Impacts of multi-functionality of urban agriculture on the creative classes in global mega city: focusing on Shanghai in China
Lily Kiminami (),
Shinichi Furuzawa () and
Akira Kiminami ()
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Lily Kiminami: Niigata University
Shinichi Furuzawa: Niigata University
Akira Kiminami: The University of Tokyo
Asia-Pacific Journal of Regional Science, 2019, vol. 3, issue 2, No 9, 487-515
Abstract The purpose of this study is to clarify the relationships among multi-functionality of urban agriculture, the creative classes (CCs) and social capital Shanghai in China. To verify our three hypotheses, we introduced two methodologies of spatial econometrics analysis and structural equation modeling using published statistical data and authors’ original questionnaire survey data targeting at the residents in Shanghai City. Firstly, “The CCs prefer MFA more than non-CC as well as the TC (thinking creatively) more than non-TC” (H1) was verified in the case of Shanghai mega region, and that those who were thinking creatively both in CCs and non-CC preferred MFA more than the others was verified in the case of Shanghai City. Secondly, “The CCs have a high level of social capital” (H2) was also verified. However, “The CCs prefer diversified lifestyles” (H3) could not be verified directly in the case of Shanghai City, because the CCs (both creative occupation and thinking creatively) prefer the same lifestyle of ‘self-actualization’. Finally, to realize an efficient, inclusive and sustainable urbanization, policy implication drawn from the research encourages the city leaders to pay more attention to the multi-functionality of urban agriculture on the effects of attracting the residence of CCs (both creative occupation and thinking creatively).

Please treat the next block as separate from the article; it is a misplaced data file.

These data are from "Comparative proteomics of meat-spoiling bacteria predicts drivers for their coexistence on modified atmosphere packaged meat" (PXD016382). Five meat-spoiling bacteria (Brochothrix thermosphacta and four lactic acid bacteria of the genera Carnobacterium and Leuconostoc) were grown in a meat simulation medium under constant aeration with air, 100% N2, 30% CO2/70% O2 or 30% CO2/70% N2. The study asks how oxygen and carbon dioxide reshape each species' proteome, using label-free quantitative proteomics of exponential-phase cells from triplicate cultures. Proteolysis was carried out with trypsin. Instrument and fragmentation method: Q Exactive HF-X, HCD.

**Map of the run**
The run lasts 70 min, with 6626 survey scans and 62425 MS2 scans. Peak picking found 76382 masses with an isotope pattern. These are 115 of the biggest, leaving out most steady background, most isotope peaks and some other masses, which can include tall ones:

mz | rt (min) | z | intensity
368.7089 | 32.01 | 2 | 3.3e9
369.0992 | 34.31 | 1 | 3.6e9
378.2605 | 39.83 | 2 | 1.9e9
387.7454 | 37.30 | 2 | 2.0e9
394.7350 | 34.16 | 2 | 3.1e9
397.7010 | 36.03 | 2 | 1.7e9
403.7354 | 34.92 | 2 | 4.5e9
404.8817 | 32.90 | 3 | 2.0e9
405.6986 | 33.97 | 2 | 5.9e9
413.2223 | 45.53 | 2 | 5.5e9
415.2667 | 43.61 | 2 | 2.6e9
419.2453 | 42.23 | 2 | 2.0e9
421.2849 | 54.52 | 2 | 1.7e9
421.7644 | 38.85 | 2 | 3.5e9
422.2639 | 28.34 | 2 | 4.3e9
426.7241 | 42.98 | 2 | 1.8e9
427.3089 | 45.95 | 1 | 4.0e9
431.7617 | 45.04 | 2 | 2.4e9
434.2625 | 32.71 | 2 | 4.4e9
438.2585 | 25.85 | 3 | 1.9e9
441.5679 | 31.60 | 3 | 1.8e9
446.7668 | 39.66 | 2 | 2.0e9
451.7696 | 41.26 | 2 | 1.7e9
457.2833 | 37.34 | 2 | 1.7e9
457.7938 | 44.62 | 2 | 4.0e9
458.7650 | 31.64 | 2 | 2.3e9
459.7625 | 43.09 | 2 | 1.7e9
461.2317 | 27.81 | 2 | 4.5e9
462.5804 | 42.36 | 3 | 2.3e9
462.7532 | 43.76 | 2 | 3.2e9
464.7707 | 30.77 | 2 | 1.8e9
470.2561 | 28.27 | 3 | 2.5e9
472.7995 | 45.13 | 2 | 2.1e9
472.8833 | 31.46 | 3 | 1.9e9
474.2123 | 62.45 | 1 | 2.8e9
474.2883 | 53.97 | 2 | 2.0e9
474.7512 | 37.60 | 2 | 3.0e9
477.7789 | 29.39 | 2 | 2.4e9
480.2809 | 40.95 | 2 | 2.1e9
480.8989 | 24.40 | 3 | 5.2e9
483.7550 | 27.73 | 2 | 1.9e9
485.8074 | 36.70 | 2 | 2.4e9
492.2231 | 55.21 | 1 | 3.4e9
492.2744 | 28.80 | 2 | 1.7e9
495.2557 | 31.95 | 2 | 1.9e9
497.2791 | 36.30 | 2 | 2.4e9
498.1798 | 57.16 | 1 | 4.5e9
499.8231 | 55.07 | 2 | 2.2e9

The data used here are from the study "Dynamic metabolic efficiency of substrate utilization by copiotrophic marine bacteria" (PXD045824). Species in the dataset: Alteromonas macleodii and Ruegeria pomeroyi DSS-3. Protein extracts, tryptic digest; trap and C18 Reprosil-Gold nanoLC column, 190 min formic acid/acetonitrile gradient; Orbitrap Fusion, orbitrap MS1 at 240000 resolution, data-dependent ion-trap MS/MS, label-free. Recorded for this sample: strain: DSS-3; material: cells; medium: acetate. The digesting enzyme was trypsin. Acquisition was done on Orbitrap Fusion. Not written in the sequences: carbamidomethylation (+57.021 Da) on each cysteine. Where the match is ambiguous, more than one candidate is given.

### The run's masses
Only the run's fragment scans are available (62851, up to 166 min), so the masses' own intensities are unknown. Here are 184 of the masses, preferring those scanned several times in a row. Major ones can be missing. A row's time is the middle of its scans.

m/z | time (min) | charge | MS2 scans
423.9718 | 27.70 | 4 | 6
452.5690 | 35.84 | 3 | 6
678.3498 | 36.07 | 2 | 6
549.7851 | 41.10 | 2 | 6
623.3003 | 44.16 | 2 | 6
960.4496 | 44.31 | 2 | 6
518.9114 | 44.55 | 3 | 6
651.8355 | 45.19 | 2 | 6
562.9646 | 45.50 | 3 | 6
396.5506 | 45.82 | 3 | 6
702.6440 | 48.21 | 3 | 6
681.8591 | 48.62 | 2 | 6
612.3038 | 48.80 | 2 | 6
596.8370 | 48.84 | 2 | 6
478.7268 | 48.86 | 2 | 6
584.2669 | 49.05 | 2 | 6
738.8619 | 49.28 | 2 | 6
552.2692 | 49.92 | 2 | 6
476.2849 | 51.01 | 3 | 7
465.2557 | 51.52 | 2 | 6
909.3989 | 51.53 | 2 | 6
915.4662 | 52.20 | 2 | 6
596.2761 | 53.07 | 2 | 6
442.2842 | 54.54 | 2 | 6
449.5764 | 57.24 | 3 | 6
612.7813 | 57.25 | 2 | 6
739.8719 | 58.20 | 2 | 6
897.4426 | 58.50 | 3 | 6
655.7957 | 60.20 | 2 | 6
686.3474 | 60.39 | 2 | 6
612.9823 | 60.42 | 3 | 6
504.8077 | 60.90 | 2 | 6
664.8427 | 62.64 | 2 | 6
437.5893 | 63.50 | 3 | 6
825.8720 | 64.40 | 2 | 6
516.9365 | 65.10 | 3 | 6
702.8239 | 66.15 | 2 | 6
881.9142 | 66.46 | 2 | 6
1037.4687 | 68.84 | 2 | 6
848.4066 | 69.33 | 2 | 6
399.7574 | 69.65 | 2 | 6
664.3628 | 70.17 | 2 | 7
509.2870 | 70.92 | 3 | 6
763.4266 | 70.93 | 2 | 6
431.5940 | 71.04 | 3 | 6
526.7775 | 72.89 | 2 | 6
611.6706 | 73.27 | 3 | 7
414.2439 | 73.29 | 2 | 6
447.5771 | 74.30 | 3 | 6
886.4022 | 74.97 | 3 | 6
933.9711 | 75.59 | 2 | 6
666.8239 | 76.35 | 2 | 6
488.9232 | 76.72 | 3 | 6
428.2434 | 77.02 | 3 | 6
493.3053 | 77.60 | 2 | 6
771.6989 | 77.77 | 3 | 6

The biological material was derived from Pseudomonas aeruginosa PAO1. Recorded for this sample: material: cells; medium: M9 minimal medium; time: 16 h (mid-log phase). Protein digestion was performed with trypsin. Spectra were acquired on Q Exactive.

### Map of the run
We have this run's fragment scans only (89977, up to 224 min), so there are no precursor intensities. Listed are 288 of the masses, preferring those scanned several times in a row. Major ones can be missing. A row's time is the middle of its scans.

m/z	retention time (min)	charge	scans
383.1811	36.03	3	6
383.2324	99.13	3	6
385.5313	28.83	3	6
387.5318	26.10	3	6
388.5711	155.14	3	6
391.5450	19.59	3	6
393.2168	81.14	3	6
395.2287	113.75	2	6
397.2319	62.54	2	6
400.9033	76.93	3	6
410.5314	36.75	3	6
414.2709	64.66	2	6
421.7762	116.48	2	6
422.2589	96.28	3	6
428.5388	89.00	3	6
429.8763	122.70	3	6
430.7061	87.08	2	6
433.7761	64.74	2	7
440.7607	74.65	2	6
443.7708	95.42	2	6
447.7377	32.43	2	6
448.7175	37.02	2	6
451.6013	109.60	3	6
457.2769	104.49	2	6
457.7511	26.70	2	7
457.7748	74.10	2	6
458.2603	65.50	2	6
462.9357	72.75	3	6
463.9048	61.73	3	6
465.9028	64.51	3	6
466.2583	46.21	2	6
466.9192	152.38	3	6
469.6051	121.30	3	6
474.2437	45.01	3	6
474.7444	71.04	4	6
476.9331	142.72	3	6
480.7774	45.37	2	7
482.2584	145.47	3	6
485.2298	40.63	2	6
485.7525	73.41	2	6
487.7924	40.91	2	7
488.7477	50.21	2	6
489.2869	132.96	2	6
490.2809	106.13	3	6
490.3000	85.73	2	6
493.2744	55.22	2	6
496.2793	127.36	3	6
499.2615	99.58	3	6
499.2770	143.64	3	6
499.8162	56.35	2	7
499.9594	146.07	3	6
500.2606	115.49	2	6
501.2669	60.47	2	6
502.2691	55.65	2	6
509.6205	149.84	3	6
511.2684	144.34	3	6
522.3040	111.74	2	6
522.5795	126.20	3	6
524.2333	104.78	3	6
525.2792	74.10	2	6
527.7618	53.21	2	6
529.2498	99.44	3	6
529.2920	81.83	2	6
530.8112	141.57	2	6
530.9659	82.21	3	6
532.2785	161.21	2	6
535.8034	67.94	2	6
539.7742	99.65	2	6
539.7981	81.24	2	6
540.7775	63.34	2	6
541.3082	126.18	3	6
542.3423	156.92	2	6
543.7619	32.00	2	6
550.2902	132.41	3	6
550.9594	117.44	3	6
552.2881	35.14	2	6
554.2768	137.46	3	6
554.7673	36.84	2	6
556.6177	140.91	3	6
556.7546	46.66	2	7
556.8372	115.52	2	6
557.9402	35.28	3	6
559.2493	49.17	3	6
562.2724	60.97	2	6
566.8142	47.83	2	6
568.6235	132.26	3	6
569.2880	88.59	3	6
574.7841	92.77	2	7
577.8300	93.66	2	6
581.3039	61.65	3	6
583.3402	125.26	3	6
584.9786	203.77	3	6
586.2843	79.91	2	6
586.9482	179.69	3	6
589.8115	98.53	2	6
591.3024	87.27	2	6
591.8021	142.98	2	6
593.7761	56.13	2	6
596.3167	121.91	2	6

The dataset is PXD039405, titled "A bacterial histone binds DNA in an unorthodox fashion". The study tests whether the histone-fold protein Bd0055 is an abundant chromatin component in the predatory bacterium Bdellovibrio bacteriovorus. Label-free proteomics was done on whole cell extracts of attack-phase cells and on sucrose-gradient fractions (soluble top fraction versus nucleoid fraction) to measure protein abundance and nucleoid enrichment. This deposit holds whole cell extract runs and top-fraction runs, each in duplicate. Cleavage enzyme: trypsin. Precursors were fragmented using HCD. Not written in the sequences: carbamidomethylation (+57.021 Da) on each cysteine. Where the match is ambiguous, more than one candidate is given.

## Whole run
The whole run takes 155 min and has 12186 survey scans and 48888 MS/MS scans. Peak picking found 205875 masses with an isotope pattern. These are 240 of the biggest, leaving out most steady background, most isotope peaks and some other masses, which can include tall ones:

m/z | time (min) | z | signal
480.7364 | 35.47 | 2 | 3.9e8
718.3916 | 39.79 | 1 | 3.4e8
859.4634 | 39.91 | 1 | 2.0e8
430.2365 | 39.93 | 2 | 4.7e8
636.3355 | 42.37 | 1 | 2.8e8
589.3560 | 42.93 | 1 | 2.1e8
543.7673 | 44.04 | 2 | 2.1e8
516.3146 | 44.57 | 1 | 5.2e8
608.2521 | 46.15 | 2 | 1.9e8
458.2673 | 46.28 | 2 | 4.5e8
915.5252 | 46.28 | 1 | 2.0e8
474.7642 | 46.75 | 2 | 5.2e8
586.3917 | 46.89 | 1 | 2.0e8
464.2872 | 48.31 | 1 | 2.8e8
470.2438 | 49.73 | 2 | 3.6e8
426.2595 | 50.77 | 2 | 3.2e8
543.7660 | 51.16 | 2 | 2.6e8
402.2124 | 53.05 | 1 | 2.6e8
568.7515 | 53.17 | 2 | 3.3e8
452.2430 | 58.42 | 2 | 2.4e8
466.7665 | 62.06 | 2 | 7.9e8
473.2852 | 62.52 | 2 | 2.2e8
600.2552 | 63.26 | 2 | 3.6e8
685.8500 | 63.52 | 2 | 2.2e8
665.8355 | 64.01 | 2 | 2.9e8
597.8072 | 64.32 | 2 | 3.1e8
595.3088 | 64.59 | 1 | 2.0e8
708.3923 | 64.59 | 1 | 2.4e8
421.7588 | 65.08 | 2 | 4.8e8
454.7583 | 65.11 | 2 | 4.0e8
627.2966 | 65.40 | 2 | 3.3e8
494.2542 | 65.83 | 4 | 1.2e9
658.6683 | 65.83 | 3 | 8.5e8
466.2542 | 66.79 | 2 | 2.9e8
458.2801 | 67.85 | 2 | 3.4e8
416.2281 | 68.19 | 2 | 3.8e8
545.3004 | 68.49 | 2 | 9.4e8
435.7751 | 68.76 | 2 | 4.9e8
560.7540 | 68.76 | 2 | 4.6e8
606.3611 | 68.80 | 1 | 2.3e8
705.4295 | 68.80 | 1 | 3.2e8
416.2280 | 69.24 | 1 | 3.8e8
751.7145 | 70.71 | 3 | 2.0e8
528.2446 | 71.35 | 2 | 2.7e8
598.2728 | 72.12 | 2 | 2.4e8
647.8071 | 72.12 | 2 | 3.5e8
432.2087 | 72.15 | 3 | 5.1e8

Keywords: Multi-functionality of urban agriculture (MUFA); Creative class (CC); Thinking creatively (TC); Social capital (SC); Shanghai (search for similar items in EconPapers)
JEL-codes: Q01 R11 (search for similar items in EconPapers)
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